And let's look at a different yet specific example. This is from a post on the steam community:

"A simpoint is worth 10 cents. So everything on the Sims 3 store costs approximately $74,486.50. As for DLC/the game itself, the total is $439.81. So grand total, you're looking at $74,926.31 to own everything the Sims 3 has to offer."


"There is a core--controversial statement coming from me, sadly--that just doesn't like that, because it's different, it's disruptive. It's not the way it used to be. I used to put my disc in the tray or my cartridge in the top, and I'd sit there and play. And all of these young people coming in, or God forbid, these old people coming into gaming!"

You ever think that maybe that's what these new people want too? To just sit down and play the feckin' game? I don't think anybody new to gaming would stick around for long if they new they had to keep forking out of their wallets to continue progressing.

"I think the core audience that dislikes the fact that there are play-for-free games and microtransactions built into those... fine, I get that, I don't think anybody has to like it. I think that's where it goes. It's like me; I get grumpy about some things, but if the river of progress is flowing and I'm trying to paddle my canoe in the opposite direction, then eventually I'm just going to lose out. From the perspective of what needs to happen in this industry, we need to embrace the fact that billions of people are playing games now."

We need to embrace the fact that billions of people are playing games that are not yours. There are successful F2P games, but the formula is extremely difficult to get right, and turning almost all of your games into this horrible scam can only serve to destroy the integrity of the original design plans the developers wish to turn into reality.

You will lose out because you're a businessman, not a gamer, and you fail the grasp why gamers enjoy what they enjoy. We're happy to fork out $60 on release for a new title. Hell, I put down $220 for a Halo: Reach preorder once. But once that game is in our hands, that's where the transaction should end. We go off to play, you go off to fix the game (since apparently all AAA games are now released as Alpha/Beta versions and then just patched as they go) and then make a new one.

"We just have to embrace it, we as an industry have to embrace change. We can't be music. We cannot be music. Because music said, 'Screw you. You're going to buy a CD for $16.99, and we're going to put 14 songs on there, two of which you care about, but you're going to buy our CD.' Then Shawn Fanning writes a line of code or two, Napster happens, and the consumers take control."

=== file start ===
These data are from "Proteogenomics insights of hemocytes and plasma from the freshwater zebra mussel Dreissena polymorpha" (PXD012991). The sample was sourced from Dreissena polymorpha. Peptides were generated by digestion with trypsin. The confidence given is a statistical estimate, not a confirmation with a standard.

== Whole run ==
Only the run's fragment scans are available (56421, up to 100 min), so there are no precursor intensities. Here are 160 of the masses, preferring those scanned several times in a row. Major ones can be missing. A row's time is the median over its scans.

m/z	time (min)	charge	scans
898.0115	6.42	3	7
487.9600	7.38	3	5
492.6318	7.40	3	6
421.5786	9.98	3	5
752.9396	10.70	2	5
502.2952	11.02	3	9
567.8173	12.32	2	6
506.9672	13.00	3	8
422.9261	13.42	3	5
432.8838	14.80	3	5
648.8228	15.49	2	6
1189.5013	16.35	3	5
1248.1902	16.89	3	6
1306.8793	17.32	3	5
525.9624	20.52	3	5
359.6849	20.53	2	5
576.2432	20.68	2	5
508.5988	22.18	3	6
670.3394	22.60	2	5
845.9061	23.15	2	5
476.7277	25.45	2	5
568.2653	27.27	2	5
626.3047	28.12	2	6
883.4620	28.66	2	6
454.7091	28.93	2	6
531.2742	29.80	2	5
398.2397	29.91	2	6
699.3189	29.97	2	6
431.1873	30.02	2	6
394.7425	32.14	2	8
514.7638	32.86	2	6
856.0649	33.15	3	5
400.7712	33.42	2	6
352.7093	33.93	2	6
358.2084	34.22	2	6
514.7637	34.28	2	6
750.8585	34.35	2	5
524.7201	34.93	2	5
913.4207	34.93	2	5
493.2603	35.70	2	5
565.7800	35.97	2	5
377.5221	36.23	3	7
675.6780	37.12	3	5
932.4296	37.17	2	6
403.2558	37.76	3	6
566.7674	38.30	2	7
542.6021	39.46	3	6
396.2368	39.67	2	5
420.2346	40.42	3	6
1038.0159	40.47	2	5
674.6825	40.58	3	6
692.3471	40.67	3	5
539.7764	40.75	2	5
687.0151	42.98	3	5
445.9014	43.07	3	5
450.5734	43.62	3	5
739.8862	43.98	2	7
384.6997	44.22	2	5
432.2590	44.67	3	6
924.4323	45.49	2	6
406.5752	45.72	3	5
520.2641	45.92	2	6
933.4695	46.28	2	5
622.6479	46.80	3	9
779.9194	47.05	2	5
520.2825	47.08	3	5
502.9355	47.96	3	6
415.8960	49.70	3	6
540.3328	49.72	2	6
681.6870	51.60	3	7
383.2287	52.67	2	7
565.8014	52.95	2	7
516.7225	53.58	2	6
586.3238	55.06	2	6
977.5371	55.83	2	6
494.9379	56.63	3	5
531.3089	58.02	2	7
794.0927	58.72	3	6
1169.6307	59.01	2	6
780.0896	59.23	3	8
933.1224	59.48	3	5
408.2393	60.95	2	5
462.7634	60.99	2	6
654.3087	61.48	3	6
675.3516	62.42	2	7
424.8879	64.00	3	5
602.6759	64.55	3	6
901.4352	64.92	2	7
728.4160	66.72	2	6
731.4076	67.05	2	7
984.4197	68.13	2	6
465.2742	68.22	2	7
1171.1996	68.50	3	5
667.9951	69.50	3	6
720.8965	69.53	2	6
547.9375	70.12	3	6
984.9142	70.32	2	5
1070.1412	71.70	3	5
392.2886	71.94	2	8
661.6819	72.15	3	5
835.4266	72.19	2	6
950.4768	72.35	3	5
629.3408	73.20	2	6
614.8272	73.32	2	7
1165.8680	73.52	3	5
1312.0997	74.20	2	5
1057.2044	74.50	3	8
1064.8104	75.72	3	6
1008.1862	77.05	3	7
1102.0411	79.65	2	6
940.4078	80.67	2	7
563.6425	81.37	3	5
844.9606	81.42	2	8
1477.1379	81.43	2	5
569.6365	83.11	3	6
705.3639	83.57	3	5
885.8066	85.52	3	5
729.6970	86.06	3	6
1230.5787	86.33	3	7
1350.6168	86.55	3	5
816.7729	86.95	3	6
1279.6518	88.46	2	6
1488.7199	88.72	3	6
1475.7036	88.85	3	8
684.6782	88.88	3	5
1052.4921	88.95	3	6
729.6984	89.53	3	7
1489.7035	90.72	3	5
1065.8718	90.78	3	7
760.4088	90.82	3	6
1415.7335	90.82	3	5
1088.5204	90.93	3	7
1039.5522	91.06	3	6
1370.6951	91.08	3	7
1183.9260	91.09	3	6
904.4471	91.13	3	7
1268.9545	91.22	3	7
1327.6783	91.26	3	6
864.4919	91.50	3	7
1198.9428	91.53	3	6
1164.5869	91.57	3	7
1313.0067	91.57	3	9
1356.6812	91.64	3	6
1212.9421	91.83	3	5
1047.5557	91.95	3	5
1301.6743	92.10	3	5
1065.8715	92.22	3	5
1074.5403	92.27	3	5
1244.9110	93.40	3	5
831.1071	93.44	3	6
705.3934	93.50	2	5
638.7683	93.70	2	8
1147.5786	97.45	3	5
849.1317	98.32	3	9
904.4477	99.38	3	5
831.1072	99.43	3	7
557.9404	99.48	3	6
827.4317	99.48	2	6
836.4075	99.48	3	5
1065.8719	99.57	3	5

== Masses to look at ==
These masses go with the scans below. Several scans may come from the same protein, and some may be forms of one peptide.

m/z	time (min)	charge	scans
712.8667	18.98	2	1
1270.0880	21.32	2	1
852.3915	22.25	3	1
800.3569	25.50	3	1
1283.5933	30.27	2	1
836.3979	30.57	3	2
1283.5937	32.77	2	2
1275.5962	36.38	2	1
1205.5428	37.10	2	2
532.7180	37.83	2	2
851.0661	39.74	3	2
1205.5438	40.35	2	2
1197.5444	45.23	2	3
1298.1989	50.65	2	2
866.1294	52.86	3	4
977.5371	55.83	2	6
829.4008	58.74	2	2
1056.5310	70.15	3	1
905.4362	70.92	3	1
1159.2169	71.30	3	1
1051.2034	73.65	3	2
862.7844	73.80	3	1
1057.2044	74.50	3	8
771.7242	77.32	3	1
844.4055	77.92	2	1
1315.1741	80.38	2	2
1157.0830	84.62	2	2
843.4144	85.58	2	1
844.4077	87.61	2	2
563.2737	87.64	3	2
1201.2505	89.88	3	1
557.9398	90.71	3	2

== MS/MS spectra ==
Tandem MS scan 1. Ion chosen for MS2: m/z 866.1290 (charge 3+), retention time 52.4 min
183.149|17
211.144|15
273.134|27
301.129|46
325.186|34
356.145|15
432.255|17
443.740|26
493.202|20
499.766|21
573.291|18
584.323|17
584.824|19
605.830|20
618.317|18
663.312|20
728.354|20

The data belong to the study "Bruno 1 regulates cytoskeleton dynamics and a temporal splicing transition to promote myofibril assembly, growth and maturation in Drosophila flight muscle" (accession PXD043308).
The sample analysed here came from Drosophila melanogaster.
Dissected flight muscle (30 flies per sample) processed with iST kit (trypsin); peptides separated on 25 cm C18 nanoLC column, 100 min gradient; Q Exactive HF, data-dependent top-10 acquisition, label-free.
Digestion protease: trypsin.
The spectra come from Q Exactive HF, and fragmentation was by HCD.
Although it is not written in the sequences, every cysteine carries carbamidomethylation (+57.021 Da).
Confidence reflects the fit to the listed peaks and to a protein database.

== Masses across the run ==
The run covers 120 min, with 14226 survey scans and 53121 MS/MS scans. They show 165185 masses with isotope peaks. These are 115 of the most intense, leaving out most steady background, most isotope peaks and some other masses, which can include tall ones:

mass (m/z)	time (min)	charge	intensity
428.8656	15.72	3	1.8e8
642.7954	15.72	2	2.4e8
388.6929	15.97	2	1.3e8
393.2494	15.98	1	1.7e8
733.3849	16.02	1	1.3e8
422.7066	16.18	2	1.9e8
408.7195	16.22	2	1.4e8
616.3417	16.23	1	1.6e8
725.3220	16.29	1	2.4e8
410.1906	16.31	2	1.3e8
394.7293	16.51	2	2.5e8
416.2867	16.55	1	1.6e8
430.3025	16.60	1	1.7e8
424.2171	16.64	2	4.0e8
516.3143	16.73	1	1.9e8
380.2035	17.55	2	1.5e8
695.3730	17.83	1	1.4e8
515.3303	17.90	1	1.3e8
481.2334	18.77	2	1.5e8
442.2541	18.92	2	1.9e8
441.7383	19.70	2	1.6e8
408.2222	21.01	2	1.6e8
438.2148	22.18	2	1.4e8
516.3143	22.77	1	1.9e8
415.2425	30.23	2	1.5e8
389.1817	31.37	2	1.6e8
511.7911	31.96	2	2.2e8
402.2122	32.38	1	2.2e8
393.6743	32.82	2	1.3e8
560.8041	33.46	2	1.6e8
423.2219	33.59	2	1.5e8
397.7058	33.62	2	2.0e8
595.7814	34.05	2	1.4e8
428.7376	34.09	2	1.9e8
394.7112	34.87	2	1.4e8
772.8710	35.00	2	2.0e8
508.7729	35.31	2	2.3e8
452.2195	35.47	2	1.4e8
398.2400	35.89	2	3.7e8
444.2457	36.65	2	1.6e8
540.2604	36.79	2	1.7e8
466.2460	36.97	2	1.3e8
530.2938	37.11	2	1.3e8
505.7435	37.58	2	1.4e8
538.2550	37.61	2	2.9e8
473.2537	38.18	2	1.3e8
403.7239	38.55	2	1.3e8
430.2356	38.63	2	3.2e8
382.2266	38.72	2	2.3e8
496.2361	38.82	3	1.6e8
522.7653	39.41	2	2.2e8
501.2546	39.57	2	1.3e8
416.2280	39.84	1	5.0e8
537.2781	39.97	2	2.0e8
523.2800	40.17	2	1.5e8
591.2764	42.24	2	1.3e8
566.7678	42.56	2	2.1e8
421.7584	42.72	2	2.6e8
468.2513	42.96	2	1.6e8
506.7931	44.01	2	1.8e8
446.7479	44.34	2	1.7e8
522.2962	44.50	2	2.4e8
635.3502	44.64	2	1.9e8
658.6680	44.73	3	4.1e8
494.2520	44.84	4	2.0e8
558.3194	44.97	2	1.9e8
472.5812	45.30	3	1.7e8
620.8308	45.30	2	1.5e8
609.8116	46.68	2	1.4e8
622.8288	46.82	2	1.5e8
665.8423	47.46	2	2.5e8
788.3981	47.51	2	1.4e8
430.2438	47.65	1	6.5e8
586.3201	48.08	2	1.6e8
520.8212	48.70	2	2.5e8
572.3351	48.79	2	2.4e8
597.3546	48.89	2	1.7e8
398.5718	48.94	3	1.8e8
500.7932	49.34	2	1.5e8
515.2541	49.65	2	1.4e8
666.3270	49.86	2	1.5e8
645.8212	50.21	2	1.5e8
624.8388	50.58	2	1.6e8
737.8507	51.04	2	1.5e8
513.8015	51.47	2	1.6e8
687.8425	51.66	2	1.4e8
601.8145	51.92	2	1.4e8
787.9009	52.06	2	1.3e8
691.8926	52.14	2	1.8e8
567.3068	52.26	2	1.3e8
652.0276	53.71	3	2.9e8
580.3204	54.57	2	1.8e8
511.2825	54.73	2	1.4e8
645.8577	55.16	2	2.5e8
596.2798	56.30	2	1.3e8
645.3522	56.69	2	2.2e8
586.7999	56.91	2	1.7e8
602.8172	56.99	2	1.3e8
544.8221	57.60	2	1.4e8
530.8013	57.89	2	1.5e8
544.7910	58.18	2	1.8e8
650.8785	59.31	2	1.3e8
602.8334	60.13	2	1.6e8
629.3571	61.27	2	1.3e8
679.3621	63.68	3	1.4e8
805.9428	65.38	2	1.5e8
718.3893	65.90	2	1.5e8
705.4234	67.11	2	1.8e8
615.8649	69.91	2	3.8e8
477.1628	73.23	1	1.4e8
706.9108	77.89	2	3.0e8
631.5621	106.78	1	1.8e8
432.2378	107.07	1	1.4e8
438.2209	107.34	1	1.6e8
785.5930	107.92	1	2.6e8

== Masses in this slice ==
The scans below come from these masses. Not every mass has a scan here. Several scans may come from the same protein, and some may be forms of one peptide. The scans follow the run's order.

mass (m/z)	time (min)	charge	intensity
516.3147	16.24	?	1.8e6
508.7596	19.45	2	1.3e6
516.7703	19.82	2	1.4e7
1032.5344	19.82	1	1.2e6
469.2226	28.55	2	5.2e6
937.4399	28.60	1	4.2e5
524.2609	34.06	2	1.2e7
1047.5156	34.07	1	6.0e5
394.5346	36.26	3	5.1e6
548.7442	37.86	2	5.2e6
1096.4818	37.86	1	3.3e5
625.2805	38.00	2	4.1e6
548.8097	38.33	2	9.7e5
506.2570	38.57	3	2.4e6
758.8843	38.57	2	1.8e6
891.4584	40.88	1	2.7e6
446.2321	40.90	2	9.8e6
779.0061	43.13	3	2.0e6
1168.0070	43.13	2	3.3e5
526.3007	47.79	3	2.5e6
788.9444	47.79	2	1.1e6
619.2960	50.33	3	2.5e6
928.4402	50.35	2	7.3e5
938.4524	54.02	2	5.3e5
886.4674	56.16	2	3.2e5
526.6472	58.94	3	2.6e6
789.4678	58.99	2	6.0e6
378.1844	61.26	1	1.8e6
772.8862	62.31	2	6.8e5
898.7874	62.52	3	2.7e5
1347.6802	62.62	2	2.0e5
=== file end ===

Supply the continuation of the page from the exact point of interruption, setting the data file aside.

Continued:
You might be so familiar with games as music then, because you own some extremely boring franchises. How come games like Fez, the original Halo, Deus Ex and the majority of Nintendo's title are always being replayed when they don't offer any extension content? Maybe it's because they realised how important it was to get the core gameplay experience correct before gipping the consumer?

"You have to embrace social media as a plus rather than a negative, everybody has a megaphone now. Everybody has an opinion, and you learn to filter the rant from the constructive feedback."

You might want to fix your filter then.

A Complete Mess.

  • Human life is obsessed with patterns
  • We strive to learn patterns so we never have to relearn them again
  • Games are about patterns
  • Good games teach how to solve patterns, not just give answers to patterns
  • Games therefore are teaching devices [can be described as art]
  • Games therefore should be about things important to humanity
  • We need to get over conflict, fighting etc, as it costs us resources including lives, money, food, etc
  • Therefore, shooters are a waste
  • Humans unfortunately still enjoy cheap thrills (WHY?)
  • Furthermore, people enjoy nostalgia (HOW?)
  • Many other art forms have high quality art [like Game of Thrones] and low quality art [like South Park]
  • Movies started off for years as minor experiments and sketches